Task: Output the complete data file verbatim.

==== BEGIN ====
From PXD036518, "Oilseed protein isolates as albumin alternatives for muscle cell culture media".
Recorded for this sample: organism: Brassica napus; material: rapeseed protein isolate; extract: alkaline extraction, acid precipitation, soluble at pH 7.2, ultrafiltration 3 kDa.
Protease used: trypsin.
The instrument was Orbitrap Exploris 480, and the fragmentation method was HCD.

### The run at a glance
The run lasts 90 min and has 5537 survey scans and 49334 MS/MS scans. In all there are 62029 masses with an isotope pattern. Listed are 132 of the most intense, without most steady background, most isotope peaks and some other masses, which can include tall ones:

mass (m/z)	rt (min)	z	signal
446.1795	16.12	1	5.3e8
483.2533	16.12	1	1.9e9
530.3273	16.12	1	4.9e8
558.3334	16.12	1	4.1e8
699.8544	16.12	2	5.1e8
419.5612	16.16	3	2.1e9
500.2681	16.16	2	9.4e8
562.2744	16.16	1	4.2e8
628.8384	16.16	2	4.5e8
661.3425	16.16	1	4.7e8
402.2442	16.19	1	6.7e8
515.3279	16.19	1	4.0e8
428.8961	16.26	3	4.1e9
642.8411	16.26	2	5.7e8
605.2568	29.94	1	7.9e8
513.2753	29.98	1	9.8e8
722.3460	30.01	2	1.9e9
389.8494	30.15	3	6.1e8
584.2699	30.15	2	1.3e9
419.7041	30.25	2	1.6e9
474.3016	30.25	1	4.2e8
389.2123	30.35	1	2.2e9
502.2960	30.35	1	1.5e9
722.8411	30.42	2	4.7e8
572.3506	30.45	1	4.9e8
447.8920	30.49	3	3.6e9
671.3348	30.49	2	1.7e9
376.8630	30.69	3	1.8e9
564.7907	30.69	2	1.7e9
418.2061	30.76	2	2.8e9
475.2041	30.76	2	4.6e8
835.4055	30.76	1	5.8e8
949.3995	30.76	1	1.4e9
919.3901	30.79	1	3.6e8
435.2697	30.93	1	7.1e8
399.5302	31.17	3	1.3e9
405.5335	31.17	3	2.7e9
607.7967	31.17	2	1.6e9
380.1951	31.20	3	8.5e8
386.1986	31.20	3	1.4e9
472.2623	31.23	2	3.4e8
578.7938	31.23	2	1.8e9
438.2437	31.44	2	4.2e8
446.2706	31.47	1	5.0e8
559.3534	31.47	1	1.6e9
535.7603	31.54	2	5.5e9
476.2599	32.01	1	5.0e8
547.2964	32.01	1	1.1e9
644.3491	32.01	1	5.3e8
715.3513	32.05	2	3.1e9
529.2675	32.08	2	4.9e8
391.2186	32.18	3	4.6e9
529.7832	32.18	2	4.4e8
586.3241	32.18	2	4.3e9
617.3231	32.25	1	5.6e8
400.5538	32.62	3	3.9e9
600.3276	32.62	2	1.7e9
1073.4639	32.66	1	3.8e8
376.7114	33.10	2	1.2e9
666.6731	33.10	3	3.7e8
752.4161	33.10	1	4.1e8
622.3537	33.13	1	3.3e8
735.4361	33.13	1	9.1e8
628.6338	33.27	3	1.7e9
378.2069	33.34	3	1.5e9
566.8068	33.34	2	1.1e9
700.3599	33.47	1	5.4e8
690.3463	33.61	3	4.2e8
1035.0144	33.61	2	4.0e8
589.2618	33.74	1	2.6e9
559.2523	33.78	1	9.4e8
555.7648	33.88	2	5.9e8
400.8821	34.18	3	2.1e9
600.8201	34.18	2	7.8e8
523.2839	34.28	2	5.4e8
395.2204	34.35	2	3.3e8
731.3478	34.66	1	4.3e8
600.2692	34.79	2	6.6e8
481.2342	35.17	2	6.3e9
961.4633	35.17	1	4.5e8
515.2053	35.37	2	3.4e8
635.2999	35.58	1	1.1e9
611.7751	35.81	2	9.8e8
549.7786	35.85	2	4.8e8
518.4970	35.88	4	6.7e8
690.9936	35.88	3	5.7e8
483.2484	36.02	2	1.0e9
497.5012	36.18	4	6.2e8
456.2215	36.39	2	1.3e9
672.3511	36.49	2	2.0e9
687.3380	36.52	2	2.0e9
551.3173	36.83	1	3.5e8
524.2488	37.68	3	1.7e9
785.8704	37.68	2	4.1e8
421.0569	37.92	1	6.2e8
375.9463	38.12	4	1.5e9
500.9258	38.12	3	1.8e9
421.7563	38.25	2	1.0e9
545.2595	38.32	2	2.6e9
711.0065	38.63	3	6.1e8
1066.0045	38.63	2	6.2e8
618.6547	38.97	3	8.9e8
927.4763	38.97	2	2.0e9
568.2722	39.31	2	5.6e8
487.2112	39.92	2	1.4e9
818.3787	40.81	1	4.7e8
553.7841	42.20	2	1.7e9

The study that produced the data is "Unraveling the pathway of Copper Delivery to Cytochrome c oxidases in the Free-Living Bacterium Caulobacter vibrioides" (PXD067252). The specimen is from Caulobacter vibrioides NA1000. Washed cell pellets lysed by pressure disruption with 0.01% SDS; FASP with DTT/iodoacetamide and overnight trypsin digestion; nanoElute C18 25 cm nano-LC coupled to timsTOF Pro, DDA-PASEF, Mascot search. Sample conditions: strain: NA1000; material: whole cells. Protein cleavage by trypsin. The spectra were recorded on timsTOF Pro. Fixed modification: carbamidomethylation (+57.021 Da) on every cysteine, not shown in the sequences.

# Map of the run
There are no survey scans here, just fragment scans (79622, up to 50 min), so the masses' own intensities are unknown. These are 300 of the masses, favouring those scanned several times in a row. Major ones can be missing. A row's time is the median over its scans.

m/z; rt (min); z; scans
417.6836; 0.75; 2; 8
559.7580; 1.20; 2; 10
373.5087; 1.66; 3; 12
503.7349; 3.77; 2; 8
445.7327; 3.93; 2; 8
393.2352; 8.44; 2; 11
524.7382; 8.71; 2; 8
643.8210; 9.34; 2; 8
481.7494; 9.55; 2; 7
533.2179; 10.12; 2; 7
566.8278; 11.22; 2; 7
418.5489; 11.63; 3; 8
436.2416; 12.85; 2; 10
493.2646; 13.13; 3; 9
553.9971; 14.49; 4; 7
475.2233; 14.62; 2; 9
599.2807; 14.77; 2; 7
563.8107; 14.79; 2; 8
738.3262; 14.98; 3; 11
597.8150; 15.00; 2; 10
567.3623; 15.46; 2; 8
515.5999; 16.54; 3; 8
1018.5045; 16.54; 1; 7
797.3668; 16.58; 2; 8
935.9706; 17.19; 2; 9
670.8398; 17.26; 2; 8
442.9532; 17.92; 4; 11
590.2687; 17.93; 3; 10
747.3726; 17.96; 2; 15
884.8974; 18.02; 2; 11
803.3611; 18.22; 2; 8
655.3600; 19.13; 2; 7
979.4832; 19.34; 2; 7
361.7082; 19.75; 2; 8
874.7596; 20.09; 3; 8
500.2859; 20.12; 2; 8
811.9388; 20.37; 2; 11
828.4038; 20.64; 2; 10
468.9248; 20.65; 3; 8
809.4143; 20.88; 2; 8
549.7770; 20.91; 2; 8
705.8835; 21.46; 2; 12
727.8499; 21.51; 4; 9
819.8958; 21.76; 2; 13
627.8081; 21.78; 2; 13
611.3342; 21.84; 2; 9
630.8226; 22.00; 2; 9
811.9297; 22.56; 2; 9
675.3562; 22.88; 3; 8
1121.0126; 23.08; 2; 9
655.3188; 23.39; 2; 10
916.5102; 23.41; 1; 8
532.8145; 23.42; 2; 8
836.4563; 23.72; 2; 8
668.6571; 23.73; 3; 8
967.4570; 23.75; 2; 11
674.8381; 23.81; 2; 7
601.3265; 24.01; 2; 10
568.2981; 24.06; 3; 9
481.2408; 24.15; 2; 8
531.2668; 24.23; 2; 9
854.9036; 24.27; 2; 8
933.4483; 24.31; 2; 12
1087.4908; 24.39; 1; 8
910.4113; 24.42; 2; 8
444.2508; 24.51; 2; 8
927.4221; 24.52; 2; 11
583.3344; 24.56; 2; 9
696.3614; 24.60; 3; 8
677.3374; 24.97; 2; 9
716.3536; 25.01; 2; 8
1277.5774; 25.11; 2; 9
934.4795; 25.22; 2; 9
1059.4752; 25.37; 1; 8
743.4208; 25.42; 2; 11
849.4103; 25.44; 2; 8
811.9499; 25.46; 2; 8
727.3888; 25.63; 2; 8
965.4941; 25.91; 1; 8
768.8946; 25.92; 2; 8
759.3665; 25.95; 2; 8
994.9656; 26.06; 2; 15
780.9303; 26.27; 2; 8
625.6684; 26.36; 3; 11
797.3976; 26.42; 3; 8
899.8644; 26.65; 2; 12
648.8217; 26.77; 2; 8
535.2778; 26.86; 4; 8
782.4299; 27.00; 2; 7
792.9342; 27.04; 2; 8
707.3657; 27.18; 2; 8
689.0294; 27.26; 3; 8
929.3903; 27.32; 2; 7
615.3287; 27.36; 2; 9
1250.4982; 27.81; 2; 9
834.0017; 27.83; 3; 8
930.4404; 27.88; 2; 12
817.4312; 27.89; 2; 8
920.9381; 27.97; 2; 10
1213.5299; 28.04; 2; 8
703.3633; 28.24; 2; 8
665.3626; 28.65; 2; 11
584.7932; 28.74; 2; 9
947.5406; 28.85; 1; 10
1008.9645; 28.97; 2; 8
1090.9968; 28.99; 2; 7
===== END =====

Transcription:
From PXD036518, "Oilseed protein isolates as albumin alternatives for muscle cell culture media".
Recorded for this sample: organism: Brassica napus; material: rapeseed protein isolate; extract: alkaline extraction, acid precipitation, soluble at pH 7.2, ultrafiltration 3 kDa.
Protease used: trypsin.
The instrument was Orbitrap Exploris 480, and the fragmentation method was HCD.

### The run at a glance
The run lasts 90 min and has 5537 survey scans and 49334 MS/MS scans. In all there are 62029 masses with an isotope pattern. Listed are 132 of the most intense, without most steady background, most isotope peaks and some other masses, which can include tall ones:

mass (m/z)	rt (min)	z	signal
446.1795	16.12	1	5.3e8
483.2533	16.12	1	1.9e9
530.3273	16.12	1	4.9e8
558.3334	16.12	1	4.1e8
699.8544	16.12	2	5.1e8
419.5612	16.16	3	2.1e9
500.2681	16.16	2	9.4e8
562.2744	16.16	1	4.2e8
628.8384	16.16	2	4.5e8
661.3425	16.16	1	4.7e8
402.2442	16.19	1	6.7e8
515.3279	16.19	1	4.0e8
428.8961	16.26	3	4.1e9
642.8411	16.26	2	5.7e8
605.2568	29.94	1	7.9e8
513.2753	29.98	1	9.8e8
722.3460	30.01	2	1.9e9
389.8494	30.15	3	6.1e8
584.2699	30.15	2	1.3e9
419.7041	30.25	2	1.6e9
474.3016	30.25	1	4.2e8
389.2123	30.35	1	2.2e9
502.2960	30.35	1	1.5e9
722.8411	30.42	2	4.7e8
572.3506	30.45	1	4.9e8
447.8920	30.49	3	3.6e9
671.3348	30.49	2	1.7e9
376.8630	30.69	3	1.8e9
564.7907	30.69	2	1.7e9
418.2061	30.76	2	2.8e9
475.2041	30.76	2	4.6e8
835.4055	30.76	1	5.8e8
949.3995	30.76	1	1.4e9
919.3901	30.79	1	3.6e8
435.2697	30.93	1	7.1e8
399.5302	31.17	3	1.3e9
405.5335	31.17	3	2.7e9
607.7967	31.17	2	1.6e9
380.1951	31.20	3	8.5e8
386.1986	31.20	3	1.4e9
472.2623	31.23	2	3.4e8
578.7938	31.23	2	1.8e9
438.2437	31.44	2	4.2e8
446.2706	31.47	1	5.0e8
559.3534	31.47	1	1.6e9
535.7603	31.54	2	5.5e9
476.2599	32.01	1	5.0e8
547.2964	32.01	1	1.1e9
644.3491	32.01	1	5.3e8
715.3513	32.05	2	3.1e9
529.2675	32.08	2	4.9e8
391.2186	32.18	3	4.6e9
529.7832	32.18	2	4.4e8
586.3241	32.18	2	4.3e9
617.3231	32.25	1	5.6e8
400.5538	32.62	3	3.9e9
600.3276	32.62	2	1.7e9
1073.4639	32.66	1	3.8e8
376.7114	33.10	2	1.2e9
666.6731	33.10	3	3.7e8
752.4161	33.10	1	4.1e8
622.3537	33.13	1	3.3e8
735.4361	33.13	1	9.1e8
628.6338	33.27	3	1.7e9
378.2069	33.34	3	1.5e9
566.8068	33.34	2	1.1e9
700.3599	33.47	1	5.4e8
690.3463	33.61	3	4.2e8
1035.0144	33.61	2	4.0e8
589.2618	33.74	1	2.6e9
559.2523	33.78	1	9.4e8
555.7648	33.88	2	5.9e8
400.8821	34.18	3	2.1e9
600.8201	34.18	2	7.8e8
523.2839	34.28	2	5.4e8
395.2204	34.35	2	3.3e8
731.3478	34.66	1	4.3e8
600.2692	34.79	2	6.6e8
481.2342	35.17	2	6.3e9
961.4633	35.17	1	4.5e8
515.2053	35.37	2	3.4e8
635.2999	35.58	1	1.1e9
611.7751	35.81	2	9.8e8
549.7786	35.85	2	4.8e8
518.4970	35.88	4	6.7e8
690.9936	35.88	3	5.7e8
483.2484	36.02	2	1.0e9
497.5012	36.18	4	6.2e8
456.2215	36.39	2	1.3e9
672.3511	36.49	2	2.0e9
687.3380	36.52	2	2.0e9
551.3173	36.83	1	3.5e8
524.2488	37.68	3	1.7e9
785.8704	37.68	2	4.1e8
421.0569	37.92	1	6.2e8
375.9463	38.12	4	1.5e9
500.9258	38.12	3	1.8e9
421.7563	38.25	2	1.0e9
545.2595	38.32	2	2.6e9
711.0065	38.63	3	6.1e8
1066.0045	38.63	2	6.2e8
618.6547	38.97	3	8.9e8
927.4763	38.97	2	2.0e9
568.2722	39.31	2	5.6e8
487.2112	39.92	2	1.4e9
818.3787	40.81	1	4.7e8
553.7841	42.20	2	1.7e9

The study that produced the data is "Unraveling the pathway of Copper Delivery to Cytochrome c oxidases in the Free-Living Bacterium Caulobacter vibrioides" (PXD067252). The specimen is from Caulobacter vibrioides NA1000. Washed cell pellets lysed by pressure disruption with 0.01% SDS; FASP with DTT/iodoacetamide and overnight trypsin digestion; nanoElute C18 25 cm nano-LC coupled to timsTOF Pro, DDA-PASEF, Mascot search. Sample conditions: strain: NA1000; material: whole cells. Protein cleavage by trypsin. The spectra were recorded on timsTOF Pro. Fixed modification: carbamidomethylation (+57.021 Da) on every cysteine, not shown in the sequences.

# Map of the run
There are no survey scans here, just fragment scans (79622, up to 50 min), so the masses' own intensities are unknown. These are 300 of the masses, favouring those scanned several times in a row. Major ones can be missing. A row's time is the median over its scans.

m/z; rt (min); z; scans
417.6836; 0.75; 2; 8
559.7580; 1.20; 2; 10
373.5087; 1.66; 3; 12
503.7349; 3.77; 2; 8
445.7327; 3.93; 2; 8
393.2352; 8.44; 2; 11
524.7382; 8.71; 2; 8
643.8210; 9.34; 2; 8
481.7494; 9.55; 2; 7
533.2179; 10.12; 2; 7
566.8278; 11.22; 2; 7
418.5489; 11.63; 3; 8
436.2416; 12.85; 2; 10
493.2646; 13.13; 3; 9
553.9971; 14.49; 4; 7
475.2233; 14.62; 2; 9
599.2807; 14.77; 2; 7
563.8107; 14.79; 2; 8
738.3262; 14.98; 3; 11
597.8150; 15.00; 2; 10
567.3623; 15.46; 2; 8
515.5999; 16.54; 3; 8
1018.5045; 16.54; 1; 7
797.3668; 16.58; 2; 8
935.9706; 17.19; 2; 9
670.8398; 17.26; 2; 8
442.9532; 17.92; 4; 11
590.2687; 17.93; 3; 10
747.3726; 17.96; 2; 15
884.8974; 18.02; 2; 11
803.3611; 18.22; 2; 8
655.3600; 19.13; 2; 7
979.4832; 19.34; 2; 7
361.7082; 19.75; 2; 8
874.7596; 20.09; 3; 8
500.2859; 20.12; 2; 8
811.9388; 20.37; 2; 11
828.4038; 20.64; 2; 10
468.9248; 20.65; 3; 8
809.4143; 20.88; 2; 8
549.7770; 20.91; 2; 8
705.8835; 21.46; 2; 12
727.8499; 21.51; 4; 9
819.8958; 21.76; 2; 13
627.8081; 21.78; 2; 13
611.3342; 21.84; 2; 9
630.8226; 22.00; 2; 9
811.9297; 22.56; 2; 9
675.3562; 22.88; 3; 8
1121.0126; 23.08; 2; 9
655.3188; 23.39; 2; 10
916.5102; 23.41; 1; 8
532.8145; 23.42; 2; 8
836.4563; 23.72; 2; 8
668.6571; 23.73; 3; 8
967.4570; 23.75; 2; 11
674.8381; 23.81; 2; 7
601.3265; 24.01; 2; 10
568.2981; 24.06; 3; 9
481.2408; 24.15; 2; 8
531.2668; 24.23; 2; 9
854.9036; 24.27; 2; 8
933.4483; 24.31; 2; 12
1087.4908; 24.39; 1; 8
910.4113; 24.42; 2; 8
444.2508; 24.51; 2; 8
927.4221; 24.52; 2; 11
583.3344; 24.56; 2; 9
696.3614; 24.60; 3; 8
677.3374; 24.97; 2; 9
716.3536; 25.01; 2; 8
1277.5774; 25.11; 2; 9
934.4795; 25.22; 2; 9
1059.4752; 25.37; 1; 8
743.4208; 25.42; 2; 11
849.4103; 25.44; 2; 8
811.9499; 25.46; 2; 8
727.3888; 25.63; 2; 8
965.4941; 25.91; 1; 8
768.8946; 25.92; 2; 8
759.3665; 25.95; 2; 8
994.9656; 26.06; 2; 15
780.9303; 26.27; 2; 8
625.6684; 26.36; 3; 11
797.3976; 26.42; 3; 8
899.8644; 26.65; 2; 12
648.8217; 26.77; 2; 8
535.2778; 26.86; 4; 8
782.4299; 27.00; 2; 7
792.9342; 27.04; 2; 8
707.3657; 27.18; 2; 8
689.0294; 27.26; 3; 8
929.3903; 27.32; 2; 7
615.3287; 27.36; 2; 9
1250.4982; 27.81; 2; 9
834.0017; 27.83; 3; 8
930.4404; 27.88; 2; 12
817.4312; 27.89; 2; 8
920.9381; 27.97; 2; 10
1213.5299; 28.04; 2; 8
703.3633; 28.24; 2; 8
665.3626; 28.65; 2; 11
584.7932; 28.74; 2; 9
947.5406; 28.85; 1; 10
1008.9645; 28.97; 2; 8
1090.9968; 28.99; 2; 7